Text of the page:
Fusion Religion: How Syncretism Went from Prohibition to Prescription in 20th-century America

“In the 1970s, fusion religion became flesh and dwelt among us. ”

Team Members/Contributors

Brett Grainger Villanova University Contact Me

About this sabbatical grant for researchers

My proposed research project for the Sabbatical Grant, titled “Fusion Religion,” probes the origins and implications of the striking reversal in public attitudes to syncretism that took place during the “long 1960s” (from 1965 to 1975). It will explore how popular “fusion” movements—musical fusion (the blending of jazz, rock, and funk music with non-western instruments, scales, and rhythms) and culinary fusion (the so-called "California cuisine") helped to reverse the religious and racial associations of syncretism.

Before syncretism could become suitable for white, middle-class Americans, it had first to be purged of its troubling associations with “primitive,” non-white, or creole populations. How did such a transformation take place? In their origins, both culinary fusion and musical fusion had strong connections to the esoteric and eastern spirituality of the counterculture. However, through the magic of the marketplace, the cultural industries that marketed fusion as a tangible product helped reverse the sacred prohibition and make it into a cultural prescription.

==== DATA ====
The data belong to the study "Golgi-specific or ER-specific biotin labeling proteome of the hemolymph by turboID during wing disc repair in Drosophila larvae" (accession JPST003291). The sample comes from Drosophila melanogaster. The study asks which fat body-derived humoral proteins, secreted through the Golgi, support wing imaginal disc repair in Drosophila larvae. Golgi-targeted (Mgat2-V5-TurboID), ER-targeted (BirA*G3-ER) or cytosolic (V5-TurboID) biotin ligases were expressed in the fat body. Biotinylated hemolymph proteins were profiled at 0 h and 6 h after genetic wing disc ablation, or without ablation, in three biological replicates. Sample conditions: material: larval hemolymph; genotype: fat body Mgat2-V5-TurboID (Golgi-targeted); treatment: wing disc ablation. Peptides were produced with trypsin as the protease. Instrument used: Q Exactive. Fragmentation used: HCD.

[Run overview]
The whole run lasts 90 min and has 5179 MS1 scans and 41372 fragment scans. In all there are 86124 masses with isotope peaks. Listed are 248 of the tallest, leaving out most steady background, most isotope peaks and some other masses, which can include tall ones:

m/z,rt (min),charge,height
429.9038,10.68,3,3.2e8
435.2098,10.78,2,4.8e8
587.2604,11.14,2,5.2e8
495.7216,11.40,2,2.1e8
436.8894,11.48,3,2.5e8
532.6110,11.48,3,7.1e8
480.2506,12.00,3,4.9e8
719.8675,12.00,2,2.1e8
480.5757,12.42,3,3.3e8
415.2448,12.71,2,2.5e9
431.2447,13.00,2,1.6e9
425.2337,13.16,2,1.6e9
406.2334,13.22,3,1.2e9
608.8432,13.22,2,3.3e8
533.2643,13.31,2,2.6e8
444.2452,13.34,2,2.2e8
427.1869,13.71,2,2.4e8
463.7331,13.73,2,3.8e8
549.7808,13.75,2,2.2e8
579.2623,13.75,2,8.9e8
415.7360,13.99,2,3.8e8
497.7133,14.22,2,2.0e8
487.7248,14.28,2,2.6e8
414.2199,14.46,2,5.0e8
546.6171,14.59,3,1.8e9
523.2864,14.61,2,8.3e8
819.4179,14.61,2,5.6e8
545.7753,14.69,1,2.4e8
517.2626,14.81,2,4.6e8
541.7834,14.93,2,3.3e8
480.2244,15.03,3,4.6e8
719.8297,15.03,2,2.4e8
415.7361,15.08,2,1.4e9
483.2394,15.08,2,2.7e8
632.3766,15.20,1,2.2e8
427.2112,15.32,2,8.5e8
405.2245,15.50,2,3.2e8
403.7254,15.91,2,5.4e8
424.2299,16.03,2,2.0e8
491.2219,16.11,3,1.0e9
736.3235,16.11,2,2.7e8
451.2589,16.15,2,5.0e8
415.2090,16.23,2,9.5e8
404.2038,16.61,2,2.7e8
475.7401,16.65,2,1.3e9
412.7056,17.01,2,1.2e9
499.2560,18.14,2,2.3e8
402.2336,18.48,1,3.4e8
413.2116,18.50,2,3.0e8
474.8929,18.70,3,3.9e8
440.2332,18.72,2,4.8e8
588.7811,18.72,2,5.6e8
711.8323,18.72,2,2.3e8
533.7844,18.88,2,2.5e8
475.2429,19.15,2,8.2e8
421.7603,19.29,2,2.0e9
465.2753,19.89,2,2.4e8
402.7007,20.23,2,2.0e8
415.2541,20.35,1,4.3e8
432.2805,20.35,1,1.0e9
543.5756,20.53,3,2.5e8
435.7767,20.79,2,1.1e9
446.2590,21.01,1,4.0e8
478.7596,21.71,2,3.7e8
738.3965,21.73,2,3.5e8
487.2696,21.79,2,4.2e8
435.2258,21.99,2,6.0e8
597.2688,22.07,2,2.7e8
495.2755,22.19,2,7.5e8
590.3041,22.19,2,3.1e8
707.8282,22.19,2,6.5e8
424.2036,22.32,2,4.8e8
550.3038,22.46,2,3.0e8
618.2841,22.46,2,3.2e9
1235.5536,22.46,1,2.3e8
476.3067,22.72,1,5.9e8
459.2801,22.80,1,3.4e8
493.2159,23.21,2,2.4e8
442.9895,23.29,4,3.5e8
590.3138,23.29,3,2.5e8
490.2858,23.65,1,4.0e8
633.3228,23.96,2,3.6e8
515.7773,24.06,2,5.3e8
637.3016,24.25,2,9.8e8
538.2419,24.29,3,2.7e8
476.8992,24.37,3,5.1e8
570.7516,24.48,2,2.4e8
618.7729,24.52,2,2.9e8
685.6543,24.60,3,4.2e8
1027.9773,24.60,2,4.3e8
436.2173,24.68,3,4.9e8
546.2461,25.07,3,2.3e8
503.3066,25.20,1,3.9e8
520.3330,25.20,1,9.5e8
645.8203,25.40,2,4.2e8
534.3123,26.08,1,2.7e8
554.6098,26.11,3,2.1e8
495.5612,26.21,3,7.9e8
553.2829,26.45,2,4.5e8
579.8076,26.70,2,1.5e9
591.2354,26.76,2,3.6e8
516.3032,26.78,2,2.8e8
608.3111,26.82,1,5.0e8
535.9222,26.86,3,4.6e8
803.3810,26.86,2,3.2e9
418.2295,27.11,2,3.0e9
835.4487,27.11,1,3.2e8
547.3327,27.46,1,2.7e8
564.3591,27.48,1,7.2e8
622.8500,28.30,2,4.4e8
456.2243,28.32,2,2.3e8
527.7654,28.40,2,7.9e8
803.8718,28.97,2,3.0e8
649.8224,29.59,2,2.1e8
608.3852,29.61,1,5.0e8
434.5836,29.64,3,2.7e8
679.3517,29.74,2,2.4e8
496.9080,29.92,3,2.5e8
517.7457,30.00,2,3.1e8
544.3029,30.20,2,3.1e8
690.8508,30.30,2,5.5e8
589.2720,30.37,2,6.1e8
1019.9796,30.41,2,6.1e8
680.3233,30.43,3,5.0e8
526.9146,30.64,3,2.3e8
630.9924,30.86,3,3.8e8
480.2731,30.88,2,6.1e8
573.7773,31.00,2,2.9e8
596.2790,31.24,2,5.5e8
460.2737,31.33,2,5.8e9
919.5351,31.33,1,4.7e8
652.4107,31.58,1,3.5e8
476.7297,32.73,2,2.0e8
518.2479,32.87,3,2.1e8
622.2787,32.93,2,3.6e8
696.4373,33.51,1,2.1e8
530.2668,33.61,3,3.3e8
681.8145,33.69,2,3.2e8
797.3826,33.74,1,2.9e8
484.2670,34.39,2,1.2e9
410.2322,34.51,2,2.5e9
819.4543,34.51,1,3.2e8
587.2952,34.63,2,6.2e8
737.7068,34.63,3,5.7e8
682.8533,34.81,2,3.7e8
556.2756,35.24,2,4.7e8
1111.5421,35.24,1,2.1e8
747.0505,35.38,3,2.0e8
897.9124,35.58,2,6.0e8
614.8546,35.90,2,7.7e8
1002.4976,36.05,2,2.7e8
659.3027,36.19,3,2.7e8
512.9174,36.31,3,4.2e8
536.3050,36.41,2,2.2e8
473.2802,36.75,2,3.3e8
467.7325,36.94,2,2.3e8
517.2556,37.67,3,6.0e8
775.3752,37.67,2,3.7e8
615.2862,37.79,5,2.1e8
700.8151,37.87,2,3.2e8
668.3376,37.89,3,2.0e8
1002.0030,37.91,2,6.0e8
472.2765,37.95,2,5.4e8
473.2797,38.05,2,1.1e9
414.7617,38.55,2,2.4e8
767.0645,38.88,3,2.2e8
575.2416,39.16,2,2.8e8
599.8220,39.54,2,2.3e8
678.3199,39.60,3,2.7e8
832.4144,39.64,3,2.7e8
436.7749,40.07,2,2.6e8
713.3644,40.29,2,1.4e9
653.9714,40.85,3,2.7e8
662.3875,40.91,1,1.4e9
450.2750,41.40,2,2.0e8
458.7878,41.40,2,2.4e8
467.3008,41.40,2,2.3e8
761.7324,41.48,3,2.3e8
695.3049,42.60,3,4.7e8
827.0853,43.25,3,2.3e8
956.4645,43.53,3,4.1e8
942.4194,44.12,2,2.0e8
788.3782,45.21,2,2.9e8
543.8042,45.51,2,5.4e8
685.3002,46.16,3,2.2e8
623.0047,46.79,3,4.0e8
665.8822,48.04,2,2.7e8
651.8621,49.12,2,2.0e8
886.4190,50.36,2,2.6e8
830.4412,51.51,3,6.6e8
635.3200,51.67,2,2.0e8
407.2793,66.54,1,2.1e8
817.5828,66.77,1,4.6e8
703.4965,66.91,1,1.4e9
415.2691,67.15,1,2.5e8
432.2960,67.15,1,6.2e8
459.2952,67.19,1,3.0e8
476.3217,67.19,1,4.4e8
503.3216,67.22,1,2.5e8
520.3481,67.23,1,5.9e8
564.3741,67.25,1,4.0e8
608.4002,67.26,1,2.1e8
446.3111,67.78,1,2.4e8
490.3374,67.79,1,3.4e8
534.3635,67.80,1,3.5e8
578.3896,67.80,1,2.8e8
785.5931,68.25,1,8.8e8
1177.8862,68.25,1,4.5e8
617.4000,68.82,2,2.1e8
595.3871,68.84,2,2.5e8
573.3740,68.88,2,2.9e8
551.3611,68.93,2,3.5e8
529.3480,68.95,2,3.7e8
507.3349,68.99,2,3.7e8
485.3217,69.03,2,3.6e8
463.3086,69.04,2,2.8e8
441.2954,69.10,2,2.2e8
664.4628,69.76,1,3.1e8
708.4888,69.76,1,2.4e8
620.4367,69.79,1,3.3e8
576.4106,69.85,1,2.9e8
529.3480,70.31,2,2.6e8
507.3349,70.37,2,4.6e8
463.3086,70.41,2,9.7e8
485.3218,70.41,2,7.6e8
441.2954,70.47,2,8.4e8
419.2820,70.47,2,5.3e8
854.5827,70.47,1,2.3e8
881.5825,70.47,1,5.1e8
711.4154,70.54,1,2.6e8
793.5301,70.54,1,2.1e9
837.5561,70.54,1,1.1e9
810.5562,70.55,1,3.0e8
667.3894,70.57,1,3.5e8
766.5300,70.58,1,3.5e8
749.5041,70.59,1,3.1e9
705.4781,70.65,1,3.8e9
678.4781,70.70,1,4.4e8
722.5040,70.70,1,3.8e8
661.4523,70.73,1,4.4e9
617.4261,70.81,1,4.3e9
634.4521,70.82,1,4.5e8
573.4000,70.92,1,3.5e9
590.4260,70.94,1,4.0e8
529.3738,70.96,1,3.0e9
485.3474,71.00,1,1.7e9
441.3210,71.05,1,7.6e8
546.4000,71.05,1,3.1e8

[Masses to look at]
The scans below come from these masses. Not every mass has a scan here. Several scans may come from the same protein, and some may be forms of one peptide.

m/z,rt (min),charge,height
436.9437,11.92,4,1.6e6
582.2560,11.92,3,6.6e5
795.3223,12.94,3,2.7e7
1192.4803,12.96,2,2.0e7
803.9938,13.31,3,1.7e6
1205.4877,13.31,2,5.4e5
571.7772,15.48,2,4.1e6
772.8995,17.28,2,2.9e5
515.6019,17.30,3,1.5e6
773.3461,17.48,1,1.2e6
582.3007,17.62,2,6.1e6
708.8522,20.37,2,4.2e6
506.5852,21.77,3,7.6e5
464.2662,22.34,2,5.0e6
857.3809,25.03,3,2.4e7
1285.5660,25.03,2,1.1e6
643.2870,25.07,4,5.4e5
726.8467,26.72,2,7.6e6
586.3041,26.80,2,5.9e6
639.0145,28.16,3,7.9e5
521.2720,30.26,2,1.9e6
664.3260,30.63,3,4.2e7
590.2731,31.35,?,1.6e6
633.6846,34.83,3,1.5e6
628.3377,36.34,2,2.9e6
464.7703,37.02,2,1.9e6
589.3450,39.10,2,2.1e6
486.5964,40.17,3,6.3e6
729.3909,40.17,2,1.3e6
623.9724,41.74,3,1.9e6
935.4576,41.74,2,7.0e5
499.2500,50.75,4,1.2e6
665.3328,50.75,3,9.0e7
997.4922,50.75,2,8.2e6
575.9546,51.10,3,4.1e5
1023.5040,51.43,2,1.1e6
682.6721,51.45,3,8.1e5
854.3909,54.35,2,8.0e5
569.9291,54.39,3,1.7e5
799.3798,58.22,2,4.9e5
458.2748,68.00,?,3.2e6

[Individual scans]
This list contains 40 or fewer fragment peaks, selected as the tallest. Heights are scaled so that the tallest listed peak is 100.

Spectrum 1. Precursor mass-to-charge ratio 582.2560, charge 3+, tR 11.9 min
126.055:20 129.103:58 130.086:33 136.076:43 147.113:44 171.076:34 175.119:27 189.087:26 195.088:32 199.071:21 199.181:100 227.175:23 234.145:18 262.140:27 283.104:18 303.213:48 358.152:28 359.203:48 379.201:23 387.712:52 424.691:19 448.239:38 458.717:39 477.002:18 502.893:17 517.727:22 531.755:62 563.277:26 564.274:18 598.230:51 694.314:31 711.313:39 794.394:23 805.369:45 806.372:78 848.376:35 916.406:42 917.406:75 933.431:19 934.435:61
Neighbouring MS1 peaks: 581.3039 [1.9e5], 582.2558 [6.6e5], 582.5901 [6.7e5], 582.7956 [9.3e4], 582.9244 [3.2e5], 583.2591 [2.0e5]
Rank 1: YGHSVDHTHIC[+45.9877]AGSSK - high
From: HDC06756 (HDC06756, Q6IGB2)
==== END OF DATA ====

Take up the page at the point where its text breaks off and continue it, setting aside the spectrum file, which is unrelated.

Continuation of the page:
“Fusion Religion” defends syncretism as an analytic framework for helping historians avoid imagery that reduces habits of religious eclecticism and borrowing to “salad bar religion,” a style of “picking and choosing” that is random, arbitrary, and purely individualistic. Such approaches have led scholars to dismiss eclecticism as ephemeral or insignificant, despite its growing popularity. The analytic framework of “fusion religion,” in contrast, offers a deeper understanding of the cultural and historical processes that have shaped these larger syncretic patterns in religious life and shows syncretism to be a significant force in modern American life, not simply in “borderlands” spaces or in traditional societies in developing countries, where the majority of scholarship has focused.